Monday, November 10, 2003

Upcoming Events Department

The early part of the week is bad for me, blogging-wise, as I teach Tuesday nights and have a Wednesday deadline on a newsletter, but I can at least take the time to alert my four faithful readers to three events this week I deem worthy of their attention.


This month's edition of the Little Gray Book Lectures, a series founded by raconteur extraordinaire John Hodgman (known to me originally in his role as former literary agent and McSweeney's contributor; for examples of his work, do a Find for "hodgman" on this page).

This month's lecture, the 23rd so far, takes place Wednesday night and is titled "BROOKLINE—The Town That Has Everything (And At The Same Time Has Nothing)."

The e-mail promoting Lecture 23 promises "discourse on the town formerly known as Muddy River, from your host, the Brookline native John Hodgman, and his panel of notable experts, including:

"PATRICK BORELLI, a comedian once based in the city of Boston, on how he averted a crisis at the Coolidge Corner Moviehouse, a crisis involving MONSTERS;

"ADAM MAZMANIAN, the famed public speaker, on “The War for Hall’s Pond,” one of two natural ponds that exist in Brookline. Did you know?: it is home to black-crowned NIGHT HERONS;

"DANZY SENNA, the author of CAUCASIA, speaking of the mysterious stranger who one day came to town with an answer to the scourge of pool-halls: a secret African-American fraternity of his OWN DESIGN; and

"SARAH VOWELL, the author of THE PARTLY CLOUDY PATRIOT, on Brookliner-President John F. Kennedy and the strange coincidences tying him to Abraham Lincoln, HIS BEST FRIEND FROM ANOTHER TOWN.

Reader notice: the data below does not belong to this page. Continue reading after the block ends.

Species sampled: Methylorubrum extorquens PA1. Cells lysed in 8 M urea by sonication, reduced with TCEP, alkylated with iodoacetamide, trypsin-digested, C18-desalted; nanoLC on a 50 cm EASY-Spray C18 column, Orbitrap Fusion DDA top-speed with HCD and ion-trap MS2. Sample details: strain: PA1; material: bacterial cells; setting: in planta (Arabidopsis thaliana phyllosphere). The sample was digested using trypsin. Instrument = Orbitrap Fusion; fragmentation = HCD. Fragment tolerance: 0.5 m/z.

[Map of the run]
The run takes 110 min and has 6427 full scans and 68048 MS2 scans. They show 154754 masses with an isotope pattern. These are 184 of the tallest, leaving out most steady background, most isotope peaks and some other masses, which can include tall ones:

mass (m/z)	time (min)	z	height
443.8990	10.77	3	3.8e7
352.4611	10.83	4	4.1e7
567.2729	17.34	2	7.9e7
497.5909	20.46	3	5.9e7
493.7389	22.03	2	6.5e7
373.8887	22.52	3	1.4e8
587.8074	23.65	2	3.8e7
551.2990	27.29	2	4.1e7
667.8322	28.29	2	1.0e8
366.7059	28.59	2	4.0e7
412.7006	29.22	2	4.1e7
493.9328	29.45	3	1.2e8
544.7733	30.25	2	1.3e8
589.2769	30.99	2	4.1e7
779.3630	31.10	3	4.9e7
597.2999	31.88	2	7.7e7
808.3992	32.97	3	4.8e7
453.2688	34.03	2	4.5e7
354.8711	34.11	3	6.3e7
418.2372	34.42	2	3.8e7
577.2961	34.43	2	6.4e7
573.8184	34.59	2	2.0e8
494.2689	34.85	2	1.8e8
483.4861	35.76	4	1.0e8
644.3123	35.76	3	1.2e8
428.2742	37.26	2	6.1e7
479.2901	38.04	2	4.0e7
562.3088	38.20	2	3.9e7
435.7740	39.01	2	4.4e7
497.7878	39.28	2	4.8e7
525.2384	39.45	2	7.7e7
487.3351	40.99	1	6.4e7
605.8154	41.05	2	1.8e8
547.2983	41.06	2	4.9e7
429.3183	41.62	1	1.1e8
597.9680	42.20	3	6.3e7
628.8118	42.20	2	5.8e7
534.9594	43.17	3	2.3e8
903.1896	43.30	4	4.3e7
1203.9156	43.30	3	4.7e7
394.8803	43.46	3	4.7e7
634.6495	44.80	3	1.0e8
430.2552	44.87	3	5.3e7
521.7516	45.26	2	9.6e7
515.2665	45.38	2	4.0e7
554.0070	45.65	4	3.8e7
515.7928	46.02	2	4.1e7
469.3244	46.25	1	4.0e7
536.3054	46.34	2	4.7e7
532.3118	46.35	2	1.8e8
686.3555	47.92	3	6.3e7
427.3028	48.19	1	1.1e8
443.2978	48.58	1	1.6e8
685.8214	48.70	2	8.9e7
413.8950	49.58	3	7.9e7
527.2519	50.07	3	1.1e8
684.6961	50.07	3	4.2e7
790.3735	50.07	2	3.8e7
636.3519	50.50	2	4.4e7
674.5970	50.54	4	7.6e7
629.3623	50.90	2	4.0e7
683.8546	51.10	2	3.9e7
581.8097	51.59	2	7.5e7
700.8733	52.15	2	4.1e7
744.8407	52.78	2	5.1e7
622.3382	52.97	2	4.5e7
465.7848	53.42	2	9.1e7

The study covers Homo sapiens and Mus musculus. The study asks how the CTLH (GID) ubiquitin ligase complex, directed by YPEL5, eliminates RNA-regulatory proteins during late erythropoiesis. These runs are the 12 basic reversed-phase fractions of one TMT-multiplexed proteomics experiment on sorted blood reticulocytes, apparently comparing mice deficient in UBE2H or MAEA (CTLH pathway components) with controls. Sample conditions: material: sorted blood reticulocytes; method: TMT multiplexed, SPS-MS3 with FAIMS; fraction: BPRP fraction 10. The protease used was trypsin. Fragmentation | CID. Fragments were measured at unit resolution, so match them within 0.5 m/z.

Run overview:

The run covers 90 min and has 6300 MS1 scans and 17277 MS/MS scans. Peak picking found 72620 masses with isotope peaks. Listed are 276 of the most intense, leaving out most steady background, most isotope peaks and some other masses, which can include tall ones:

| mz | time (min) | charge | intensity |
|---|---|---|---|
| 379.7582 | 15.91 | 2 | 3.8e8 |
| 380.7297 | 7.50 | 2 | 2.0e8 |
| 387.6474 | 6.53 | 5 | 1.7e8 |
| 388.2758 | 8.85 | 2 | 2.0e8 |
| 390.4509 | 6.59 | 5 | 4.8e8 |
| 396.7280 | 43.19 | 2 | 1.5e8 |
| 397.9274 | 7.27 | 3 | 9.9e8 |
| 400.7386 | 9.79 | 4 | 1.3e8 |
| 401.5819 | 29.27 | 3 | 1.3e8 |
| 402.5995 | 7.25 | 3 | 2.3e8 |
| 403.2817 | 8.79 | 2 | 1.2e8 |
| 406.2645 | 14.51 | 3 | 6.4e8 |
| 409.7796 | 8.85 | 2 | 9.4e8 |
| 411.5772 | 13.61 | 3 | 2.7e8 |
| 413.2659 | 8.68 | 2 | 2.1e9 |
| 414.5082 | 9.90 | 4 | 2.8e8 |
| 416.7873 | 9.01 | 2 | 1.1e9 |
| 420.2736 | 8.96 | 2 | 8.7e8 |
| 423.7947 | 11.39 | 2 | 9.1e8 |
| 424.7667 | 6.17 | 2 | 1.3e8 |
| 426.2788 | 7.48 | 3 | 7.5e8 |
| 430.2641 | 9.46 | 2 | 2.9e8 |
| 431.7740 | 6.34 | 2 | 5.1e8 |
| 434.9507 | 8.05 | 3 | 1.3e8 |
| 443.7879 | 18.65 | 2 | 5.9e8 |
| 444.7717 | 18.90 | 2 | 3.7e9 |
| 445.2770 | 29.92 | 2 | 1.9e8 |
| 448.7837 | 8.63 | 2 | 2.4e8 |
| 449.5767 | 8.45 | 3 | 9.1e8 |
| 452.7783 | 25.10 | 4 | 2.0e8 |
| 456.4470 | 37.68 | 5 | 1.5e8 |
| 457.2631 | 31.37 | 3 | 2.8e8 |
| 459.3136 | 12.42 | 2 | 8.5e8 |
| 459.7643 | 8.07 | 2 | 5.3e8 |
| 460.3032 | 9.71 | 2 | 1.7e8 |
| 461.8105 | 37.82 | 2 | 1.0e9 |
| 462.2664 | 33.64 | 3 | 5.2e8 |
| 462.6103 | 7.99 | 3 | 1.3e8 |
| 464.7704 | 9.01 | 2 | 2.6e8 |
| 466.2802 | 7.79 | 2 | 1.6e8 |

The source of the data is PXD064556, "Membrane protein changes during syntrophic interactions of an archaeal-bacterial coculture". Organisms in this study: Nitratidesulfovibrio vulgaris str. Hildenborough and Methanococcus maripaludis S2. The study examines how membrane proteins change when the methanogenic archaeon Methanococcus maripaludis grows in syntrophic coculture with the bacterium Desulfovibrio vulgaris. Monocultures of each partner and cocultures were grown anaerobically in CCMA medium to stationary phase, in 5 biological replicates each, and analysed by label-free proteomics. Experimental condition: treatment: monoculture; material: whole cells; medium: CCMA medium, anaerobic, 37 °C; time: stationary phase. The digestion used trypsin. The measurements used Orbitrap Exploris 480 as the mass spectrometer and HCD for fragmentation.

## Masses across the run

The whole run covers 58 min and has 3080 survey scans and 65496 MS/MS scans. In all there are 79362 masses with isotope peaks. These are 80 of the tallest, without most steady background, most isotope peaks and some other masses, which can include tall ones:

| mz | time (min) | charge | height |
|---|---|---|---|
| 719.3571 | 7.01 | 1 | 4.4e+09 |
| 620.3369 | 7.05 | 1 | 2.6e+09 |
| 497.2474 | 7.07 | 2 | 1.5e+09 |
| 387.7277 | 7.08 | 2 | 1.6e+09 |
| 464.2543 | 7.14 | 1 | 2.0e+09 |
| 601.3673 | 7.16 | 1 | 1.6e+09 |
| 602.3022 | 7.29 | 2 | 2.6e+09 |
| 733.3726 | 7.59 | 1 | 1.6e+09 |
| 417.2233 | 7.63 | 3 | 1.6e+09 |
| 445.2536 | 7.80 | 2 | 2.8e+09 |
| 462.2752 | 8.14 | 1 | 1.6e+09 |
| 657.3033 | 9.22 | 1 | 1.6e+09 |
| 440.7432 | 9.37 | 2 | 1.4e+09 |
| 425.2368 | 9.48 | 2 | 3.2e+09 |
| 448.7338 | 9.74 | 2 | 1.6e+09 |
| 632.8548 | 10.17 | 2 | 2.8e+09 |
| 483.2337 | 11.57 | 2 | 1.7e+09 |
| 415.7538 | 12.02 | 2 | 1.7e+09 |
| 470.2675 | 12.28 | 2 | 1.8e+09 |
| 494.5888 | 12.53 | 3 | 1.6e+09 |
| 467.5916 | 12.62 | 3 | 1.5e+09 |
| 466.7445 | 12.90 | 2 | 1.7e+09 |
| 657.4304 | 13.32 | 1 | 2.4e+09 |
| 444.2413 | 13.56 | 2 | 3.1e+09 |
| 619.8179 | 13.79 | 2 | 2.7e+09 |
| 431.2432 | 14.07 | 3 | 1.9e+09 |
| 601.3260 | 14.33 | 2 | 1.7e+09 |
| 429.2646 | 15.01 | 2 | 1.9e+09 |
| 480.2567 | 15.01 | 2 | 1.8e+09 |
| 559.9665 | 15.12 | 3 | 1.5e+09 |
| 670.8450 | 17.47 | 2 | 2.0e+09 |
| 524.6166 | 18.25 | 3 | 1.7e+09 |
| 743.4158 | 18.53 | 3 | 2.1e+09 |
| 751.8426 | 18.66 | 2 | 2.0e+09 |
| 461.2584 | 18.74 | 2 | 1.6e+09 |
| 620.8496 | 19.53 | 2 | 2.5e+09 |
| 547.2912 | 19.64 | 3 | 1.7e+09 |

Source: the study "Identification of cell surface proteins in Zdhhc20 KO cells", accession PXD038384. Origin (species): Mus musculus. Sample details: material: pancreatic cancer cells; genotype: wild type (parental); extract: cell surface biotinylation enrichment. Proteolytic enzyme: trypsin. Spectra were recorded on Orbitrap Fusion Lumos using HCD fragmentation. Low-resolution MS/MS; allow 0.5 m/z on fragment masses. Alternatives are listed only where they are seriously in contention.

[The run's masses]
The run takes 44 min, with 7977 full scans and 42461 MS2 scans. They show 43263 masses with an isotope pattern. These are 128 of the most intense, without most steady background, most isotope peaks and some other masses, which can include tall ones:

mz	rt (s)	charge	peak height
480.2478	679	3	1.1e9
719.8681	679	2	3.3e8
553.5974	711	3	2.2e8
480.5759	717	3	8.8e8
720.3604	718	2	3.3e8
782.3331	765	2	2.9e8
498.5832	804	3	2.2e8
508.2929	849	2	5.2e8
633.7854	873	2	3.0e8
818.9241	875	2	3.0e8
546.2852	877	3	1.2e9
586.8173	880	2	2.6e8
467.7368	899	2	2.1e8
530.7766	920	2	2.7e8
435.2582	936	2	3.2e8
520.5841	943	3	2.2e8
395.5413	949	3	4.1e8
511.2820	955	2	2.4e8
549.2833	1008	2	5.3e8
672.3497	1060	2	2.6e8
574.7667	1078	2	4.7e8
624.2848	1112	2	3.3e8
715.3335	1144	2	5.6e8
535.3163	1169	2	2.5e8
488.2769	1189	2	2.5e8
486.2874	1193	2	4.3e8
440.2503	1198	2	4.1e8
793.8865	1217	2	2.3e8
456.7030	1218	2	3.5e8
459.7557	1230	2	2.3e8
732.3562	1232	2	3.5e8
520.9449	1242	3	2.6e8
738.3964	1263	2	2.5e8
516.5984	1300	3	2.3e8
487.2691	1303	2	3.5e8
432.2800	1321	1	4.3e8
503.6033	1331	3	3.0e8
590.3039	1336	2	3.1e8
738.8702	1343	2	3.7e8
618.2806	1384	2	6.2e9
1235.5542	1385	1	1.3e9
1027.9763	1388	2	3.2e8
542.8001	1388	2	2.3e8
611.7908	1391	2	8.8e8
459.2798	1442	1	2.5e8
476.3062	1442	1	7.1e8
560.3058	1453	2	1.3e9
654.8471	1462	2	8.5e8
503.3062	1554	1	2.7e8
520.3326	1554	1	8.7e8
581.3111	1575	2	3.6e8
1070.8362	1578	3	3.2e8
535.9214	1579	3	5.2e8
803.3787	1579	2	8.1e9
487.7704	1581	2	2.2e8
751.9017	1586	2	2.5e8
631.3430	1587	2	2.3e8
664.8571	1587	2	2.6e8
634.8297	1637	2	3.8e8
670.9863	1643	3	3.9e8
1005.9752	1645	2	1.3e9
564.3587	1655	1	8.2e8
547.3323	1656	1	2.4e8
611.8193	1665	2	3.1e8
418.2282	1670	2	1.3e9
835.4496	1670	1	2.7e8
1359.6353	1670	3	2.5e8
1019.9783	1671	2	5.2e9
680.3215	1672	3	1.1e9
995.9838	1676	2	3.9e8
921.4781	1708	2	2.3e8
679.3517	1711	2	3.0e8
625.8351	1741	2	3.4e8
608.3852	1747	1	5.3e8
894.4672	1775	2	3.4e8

"Plus, JONATHAN COULTON--who married a Brookline woman and is still learning our strange customs involving giant wicker men, potions that grant superhuman strength, and stores that sell only pudding--will sing briefly on THESE SUBJECTS. Then after the program, he will appear with a FULL ROCK BAND to sing about SEVERAL OTHER SUBJECTS in celebration of the release of his first compact DISK, entitled SMOKING MONKEY. We are very excited about this."

Hodgman also pledges a complimentary slice of pizza for all attendees at the conclusion of the event.

Note, too, that the back room has reopened at Galapagos, which makes for a much more comfortable and enjoyable entertainment experience.


Typographer Peter Bain, who is my cousin and whose Web site you can visit here or from the link at the left of this page, is delivering a lecture Thursday evening at the prestigious and prodigiously well-appointed Grolier Club titled "Film Type."

Peter describes the event as follows: "A free slide lecture . . . on the days of photo-typesetting, when firms such as Photo-Lettering and ITC helped release typography from the constraints of metal. The distinctive display styles of that era will be explored and critiqued from today's perspective."

I never miss a chance to enter the prestigious and prodigiously well-appointed Grolier Club, and besides, Peter's my cousin, so of course I'll be there.

Note, too, that Mr. Bain has just released his first typeface for purchase, a font called Gridiot.


Also Thursday night—unfortunately, since I cannot be in two places at once—is the last in the series of readings promoting Boris Fishman's eminently readable, and affordable, and, yes, even ground-breaking, anthology of stories from Eastern Europe, Wild East: Stories from the Last Frontier.

Writes Boris: "A motley group of readers -- Arthur Phillips, Paul Greenberg, John Beckman, and Josip Novakovich -- will read from four very different stories. Afterward, a no-consequences romp through the neighborhood in the finest spirit of the book. It's finally cold enough to feel like Russia, though we will have our trouble mistaking the Upper West Side for Vladivostok."

The reading will be at Makor, and admission is $8.

I attended an earlier reading at Galapagos, at which I purchased a copy of the book, and though I can't take the time to write about it here in full, I can at least say that I finished the book yesterday, and I unreservedly give it the Slavotrash Seal of Approval. It's much better than the vast majority of literary anthologies I've encountered, and don't forget: We get so few books in English about Eastern Europe for a general audience that any time one manages to make it to publication, it is a momentous event.

Hats off to Boris!